MANILA, Philippines – Jose Javier Reyes, for all his faults as a director, has earned his renown for one singular artistic characteristic, which is his ability to enshroud his works with a distinctly middle-class perspective. His astute interest in the clear lines that divide Philippine society into various socio-economic classes are often depicted through satire, as in “Mga Mumunting Lihim” (Those Little Secrets, 2012), where the friendship of four middle class women is abruptly tested by deceit, envy and various fleeting plights, or in “Kasal, Kasali, Kasalo” (2006) and its sequel “Sakal, Sakali, Saklolo” (2007), where the concerns of the marital life of a middle class couple are mined for comedy.
His best romances are the ones draped with class issues. “May Minamahal” (1993) has affluent Aga Muhlach falling in love with Aiko Melendez, the lowly daughter of a jeepney driver. Instead of depicting the cross-social class love story with fairy tale allure, Reyes injects realistic observations as to the very apparent lines that have been punctured because of the two lovers’ affectations. “Kung Ako na Lang Sana” (2003), on the other hand, tells the atypical love story of Aga Muhlach’s financially stable playboy and Sharon Cuneta’s hardworking entrepreneur, documenting along the way the worries and problems of a privileged generation.
Whenever Reyes decides to tackle the issues of the impoverished, such as in “Live Show” (2000), which is about men and women forced into performing live sex shows for survival, the perspective is evidently middle class, with depictions of oppression and struggle shrouded with pity, regret, shame and seriousness that only a repentant member of the ruling class can offer. “Ano ang Kulay ng mga Nakalimutang Pangarap?” (What are the colors of forgotten dreams?), which narrates the life of a Teresa (Rustica Carpio), a domestic helper who has spent most of her life serving several generations of a middle class family, is possibly the most persuasive of Reyes’ expressions of middle class guilt.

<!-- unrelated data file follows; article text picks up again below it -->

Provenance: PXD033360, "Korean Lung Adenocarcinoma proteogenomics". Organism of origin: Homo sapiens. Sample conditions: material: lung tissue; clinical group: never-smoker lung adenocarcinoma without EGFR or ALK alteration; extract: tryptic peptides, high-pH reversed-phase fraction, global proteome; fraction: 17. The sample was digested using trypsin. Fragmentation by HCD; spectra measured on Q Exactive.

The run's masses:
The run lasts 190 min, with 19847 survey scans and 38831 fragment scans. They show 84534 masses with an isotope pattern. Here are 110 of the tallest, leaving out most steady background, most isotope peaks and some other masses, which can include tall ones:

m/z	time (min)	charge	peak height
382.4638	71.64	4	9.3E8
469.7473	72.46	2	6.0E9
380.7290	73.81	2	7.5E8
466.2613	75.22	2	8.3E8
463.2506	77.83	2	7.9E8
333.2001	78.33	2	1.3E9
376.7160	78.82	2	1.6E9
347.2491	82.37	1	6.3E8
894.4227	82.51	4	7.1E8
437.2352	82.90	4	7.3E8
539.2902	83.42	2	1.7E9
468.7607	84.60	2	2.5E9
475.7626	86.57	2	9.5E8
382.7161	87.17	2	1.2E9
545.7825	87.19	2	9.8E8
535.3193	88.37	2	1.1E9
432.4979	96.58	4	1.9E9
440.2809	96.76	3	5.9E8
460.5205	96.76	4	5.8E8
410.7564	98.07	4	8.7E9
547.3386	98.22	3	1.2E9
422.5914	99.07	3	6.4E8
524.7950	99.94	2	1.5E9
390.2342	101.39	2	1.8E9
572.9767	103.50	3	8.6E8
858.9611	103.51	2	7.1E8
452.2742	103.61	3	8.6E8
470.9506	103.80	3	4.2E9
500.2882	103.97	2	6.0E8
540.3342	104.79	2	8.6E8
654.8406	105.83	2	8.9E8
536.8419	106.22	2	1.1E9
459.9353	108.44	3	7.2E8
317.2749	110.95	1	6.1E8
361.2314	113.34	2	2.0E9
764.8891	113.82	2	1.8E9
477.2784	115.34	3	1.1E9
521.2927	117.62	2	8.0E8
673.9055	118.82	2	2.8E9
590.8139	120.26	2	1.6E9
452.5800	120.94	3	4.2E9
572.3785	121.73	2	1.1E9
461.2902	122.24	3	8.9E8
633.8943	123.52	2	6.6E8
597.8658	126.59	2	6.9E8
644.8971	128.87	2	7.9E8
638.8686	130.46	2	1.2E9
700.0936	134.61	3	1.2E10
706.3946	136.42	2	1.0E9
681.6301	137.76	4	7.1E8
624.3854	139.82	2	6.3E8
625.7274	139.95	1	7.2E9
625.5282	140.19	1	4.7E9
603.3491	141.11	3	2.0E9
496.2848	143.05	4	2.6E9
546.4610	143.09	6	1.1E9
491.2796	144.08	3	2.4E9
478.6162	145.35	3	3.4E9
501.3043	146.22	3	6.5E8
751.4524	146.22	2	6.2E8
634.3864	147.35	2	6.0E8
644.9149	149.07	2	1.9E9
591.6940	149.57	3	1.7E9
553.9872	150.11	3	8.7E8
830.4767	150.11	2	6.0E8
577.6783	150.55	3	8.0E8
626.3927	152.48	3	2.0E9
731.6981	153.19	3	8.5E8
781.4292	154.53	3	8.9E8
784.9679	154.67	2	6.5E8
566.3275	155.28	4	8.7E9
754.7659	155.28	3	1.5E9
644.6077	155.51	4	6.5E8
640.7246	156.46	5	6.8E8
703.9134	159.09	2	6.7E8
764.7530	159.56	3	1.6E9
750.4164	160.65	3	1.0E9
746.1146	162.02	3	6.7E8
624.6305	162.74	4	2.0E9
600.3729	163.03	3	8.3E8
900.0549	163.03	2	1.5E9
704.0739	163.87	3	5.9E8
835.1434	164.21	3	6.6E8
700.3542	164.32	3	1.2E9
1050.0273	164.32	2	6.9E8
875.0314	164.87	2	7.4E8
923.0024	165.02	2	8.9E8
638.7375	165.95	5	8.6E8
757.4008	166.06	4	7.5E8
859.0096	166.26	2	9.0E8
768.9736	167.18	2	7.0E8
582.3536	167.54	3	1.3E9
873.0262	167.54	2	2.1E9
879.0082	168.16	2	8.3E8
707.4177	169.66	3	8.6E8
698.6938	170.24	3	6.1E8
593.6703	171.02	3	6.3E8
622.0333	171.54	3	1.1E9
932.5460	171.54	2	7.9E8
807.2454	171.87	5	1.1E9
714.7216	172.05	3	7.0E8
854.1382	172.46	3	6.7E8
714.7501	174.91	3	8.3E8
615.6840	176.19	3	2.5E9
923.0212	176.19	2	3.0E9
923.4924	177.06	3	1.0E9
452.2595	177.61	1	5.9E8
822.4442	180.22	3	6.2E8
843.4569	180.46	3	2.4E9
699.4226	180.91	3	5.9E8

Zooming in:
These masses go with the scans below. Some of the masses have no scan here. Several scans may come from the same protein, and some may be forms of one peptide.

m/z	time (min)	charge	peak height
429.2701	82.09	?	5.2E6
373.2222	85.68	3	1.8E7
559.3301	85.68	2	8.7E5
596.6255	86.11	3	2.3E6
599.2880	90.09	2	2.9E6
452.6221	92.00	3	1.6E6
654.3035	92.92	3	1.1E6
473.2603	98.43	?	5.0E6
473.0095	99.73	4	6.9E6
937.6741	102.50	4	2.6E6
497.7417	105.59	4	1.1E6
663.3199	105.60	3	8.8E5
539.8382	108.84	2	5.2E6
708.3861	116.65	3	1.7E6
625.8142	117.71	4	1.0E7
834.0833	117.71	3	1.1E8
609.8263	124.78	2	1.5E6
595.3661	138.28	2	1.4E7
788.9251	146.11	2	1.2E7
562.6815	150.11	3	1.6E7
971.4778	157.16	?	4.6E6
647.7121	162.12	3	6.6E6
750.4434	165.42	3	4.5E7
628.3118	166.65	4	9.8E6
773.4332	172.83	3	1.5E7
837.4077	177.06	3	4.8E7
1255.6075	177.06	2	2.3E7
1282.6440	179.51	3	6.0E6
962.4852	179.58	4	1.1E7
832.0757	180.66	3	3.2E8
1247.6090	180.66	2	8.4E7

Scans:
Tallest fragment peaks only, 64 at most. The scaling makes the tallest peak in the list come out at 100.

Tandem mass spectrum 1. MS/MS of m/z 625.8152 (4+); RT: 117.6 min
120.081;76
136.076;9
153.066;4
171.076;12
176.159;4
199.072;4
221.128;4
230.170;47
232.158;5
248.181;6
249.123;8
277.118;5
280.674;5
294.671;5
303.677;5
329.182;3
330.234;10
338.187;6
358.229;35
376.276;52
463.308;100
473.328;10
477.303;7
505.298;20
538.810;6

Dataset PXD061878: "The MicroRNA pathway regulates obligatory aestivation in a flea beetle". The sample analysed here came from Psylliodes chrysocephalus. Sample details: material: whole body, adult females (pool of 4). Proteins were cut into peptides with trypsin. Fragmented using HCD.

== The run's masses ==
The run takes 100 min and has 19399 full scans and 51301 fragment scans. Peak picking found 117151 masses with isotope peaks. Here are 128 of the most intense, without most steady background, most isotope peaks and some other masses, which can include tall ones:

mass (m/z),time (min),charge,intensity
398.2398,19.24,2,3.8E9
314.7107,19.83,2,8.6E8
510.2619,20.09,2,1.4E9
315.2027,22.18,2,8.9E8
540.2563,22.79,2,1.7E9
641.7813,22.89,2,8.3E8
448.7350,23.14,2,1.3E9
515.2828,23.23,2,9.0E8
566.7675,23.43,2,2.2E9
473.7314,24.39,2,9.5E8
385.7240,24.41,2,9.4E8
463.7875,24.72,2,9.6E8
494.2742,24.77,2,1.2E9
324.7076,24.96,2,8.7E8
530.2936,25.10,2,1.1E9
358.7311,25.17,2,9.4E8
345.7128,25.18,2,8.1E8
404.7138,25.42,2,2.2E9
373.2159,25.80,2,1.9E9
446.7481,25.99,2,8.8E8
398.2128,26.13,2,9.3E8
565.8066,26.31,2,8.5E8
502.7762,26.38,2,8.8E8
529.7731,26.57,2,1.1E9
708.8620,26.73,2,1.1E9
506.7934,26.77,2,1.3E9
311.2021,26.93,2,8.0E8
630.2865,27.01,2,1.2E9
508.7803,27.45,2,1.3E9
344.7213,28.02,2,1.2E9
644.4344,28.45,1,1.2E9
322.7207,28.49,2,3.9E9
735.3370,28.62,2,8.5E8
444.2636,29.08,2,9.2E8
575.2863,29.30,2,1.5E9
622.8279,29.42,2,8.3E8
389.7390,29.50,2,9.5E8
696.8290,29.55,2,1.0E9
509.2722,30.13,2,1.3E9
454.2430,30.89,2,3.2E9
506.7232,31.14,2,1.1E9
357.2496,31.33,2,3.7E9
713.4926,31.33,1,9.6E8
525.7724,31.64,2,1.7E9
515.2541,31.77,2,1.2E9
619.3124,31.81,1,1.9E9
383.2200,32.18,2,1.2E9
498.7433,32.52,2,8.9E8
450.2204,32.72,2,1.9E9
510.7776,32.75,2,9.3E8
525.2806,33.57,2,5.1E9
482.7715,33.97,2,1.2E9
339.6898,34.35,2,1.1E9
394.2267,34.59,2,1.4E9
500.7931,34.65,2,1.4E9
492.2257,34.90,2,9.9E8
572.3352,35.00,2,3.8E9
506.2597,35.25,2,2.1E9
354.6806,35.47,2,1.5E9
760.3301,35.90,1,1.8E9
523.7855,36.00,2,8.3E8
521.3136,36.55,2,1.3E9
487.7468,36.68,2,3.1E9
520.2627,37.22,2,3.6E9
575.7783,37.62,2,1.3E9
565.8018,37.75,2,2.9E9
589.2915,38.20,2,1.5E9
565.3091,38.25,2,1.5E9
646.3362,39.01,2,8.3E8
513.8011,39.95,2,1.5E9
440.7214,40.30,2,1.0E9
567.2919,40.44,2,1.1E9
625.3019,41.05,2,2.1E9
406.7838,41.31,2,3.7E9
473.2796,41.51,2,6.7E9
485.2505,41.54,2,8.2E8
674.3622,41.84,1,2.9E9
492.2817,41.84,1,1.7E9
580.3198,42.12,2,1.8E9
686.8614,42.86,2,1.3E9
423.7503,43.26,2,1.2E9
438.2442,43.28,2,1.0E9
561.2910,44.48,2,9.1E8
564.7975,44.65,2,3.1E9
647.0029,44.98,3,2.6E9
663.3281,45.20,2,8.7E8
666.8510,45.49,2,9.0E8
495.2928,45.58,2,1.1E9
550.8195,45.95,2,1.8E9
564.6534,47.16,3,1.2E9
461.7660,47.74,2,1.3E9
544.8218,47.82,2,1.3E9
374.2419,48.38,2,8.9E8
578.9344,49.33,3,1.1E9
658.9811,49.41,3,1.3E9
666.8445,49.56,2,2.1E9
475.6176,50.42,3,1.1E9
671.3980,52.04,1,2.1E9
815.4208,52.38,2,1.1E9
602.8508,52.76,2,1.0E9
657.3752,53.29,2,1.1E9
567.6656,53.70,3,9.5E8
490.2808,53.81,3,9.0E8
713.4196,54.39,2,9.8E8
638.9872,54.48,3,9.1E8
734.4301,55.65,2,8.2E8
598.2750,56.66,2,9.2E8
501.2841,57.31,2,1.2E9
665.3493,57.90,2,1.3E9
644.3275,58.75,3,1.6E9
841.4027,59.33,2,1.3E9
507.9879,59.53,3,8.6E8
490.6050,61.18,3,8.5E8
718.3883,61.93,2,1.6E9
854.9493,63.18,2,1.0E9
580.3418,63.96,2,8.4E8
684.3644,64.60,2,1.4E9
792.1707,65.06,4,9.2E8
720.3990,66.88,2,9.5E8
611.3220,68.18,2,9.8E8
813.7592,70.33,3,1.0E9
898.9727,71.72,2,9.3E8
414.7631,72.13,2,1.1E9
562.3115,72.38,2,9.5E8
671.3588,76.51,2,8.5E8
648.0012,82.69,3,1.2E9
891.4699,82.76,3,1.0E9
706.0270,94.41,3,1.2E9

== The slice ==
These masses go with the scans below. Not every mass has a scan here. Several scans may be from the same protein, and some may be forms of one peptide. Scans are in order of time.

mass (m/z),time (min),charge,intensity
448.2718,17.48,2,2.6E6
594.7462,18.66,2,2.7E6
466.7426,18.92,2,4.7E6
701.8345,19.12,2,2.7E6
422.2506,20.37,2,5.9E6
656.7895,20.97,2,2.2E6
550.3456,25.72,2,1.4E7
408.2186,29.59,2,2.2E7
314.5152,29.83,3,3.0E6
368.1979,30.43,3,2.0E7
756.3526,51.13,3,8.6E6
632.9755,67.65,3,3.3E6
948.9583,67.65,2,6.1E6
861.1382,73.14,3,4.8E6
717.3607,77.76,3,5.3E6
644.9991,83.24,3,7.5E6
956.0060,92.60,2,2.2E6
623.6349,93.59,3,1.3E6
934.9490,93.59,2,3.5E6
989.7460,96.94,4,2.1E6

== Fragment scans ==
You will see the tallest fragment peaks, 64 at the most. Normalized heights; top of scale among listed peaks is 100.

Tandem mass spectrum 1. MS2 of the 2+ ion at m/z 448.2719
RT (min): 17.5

Domestic servants have become a necessity for most middle class households, where both parents become breadwinners to maintain a lifestyle. The servants, instead of being regarded as typical employees, become part of the household, taking on tasks from cleaning to raising children in the absence of their parents.
Unfortunately, their very vague position within the family unit deprives them of certain securities. Emotional attachments become too irresistible. Monetary compensation becomes a non-issue. In the end, however, when economic circumstances are weighed alongside de facto relationships, the former takes precedence, resulting into an oppressive tradition that we can only quietly accept. It is perhaps our undeniable familiarity with this oppression that makes Reyes’ film genuinely affecting.
Reyes complicates this depiction of middle class oppression by situating his tale during the twilight of Teresa’s career, when she has become close to becoming useless to the family she serves. The family’s remaining members, Stella (Jackie Lou Blanco), Vince (Bobby Andrews), and Andre (Ryan Agoncillo), have all migrated outside the Philippines, leaving the family mansion for sale. Amidst negotiations with brokers and buyers, they become confronted with something they have glaringly omitted: what happens to Teresa?
Reyes depicts the siblings unequally. Stella and Vince seem intent on moving on, regarding Teresa’s situation a mere diversion from the goal of disposing all of their family’s assets in the Philippines. Andrew, however, has more benevolence in his affairs with Teresa. Despite that, Reyes approaches the moral dilemma in his narrative with logic and reason. He ensures that no inherent antagonists arise, and instead, all acts and inactions are mere results of a situation that all characters find themselves trapped in.
Melodrama is Reyes’ weapon of choice. “Ano ang Kulay ng mga Nakalimutang Pangarap?” is effectively manipulative. Flashbacks are utilized to indulge in key scenes that enunciate Teresa’s sacrifice for and investment in the family. From Carpio’s resplendent performance to the howling musical score, the film immediately urges pity for the aging woman whose illusions of being part of the family she has served is about to shatter. Pity, after all, is but a by-product of guilt. It is most sincere when there is an acceptance of a wrongdoing. When it is sincere, it prods compassion. Reyes, true to his mission of exposing either the excesses or the shrouded inhumanity of his class, aims to use his film to move for compassion.
Thus, subtlety is not an option. The film ends with Teresa, alone and on the verge of confusion, looking into the camera and at the audience. She probes for pity and for compassion. At the very least, she probes for guilt from the social class who can afford to watch her life’s sufferings but cannot afford her the humanity she deserves.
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Francis Joseph Cruz, or Oggs, litigates for a living and writes about cinema for fun. The first Filipino movie he saw in the theaters is Carlo J. Caparas’ “Tirad Pass.” Since then, he’s been on a mission to find better memories with Philippine cinema.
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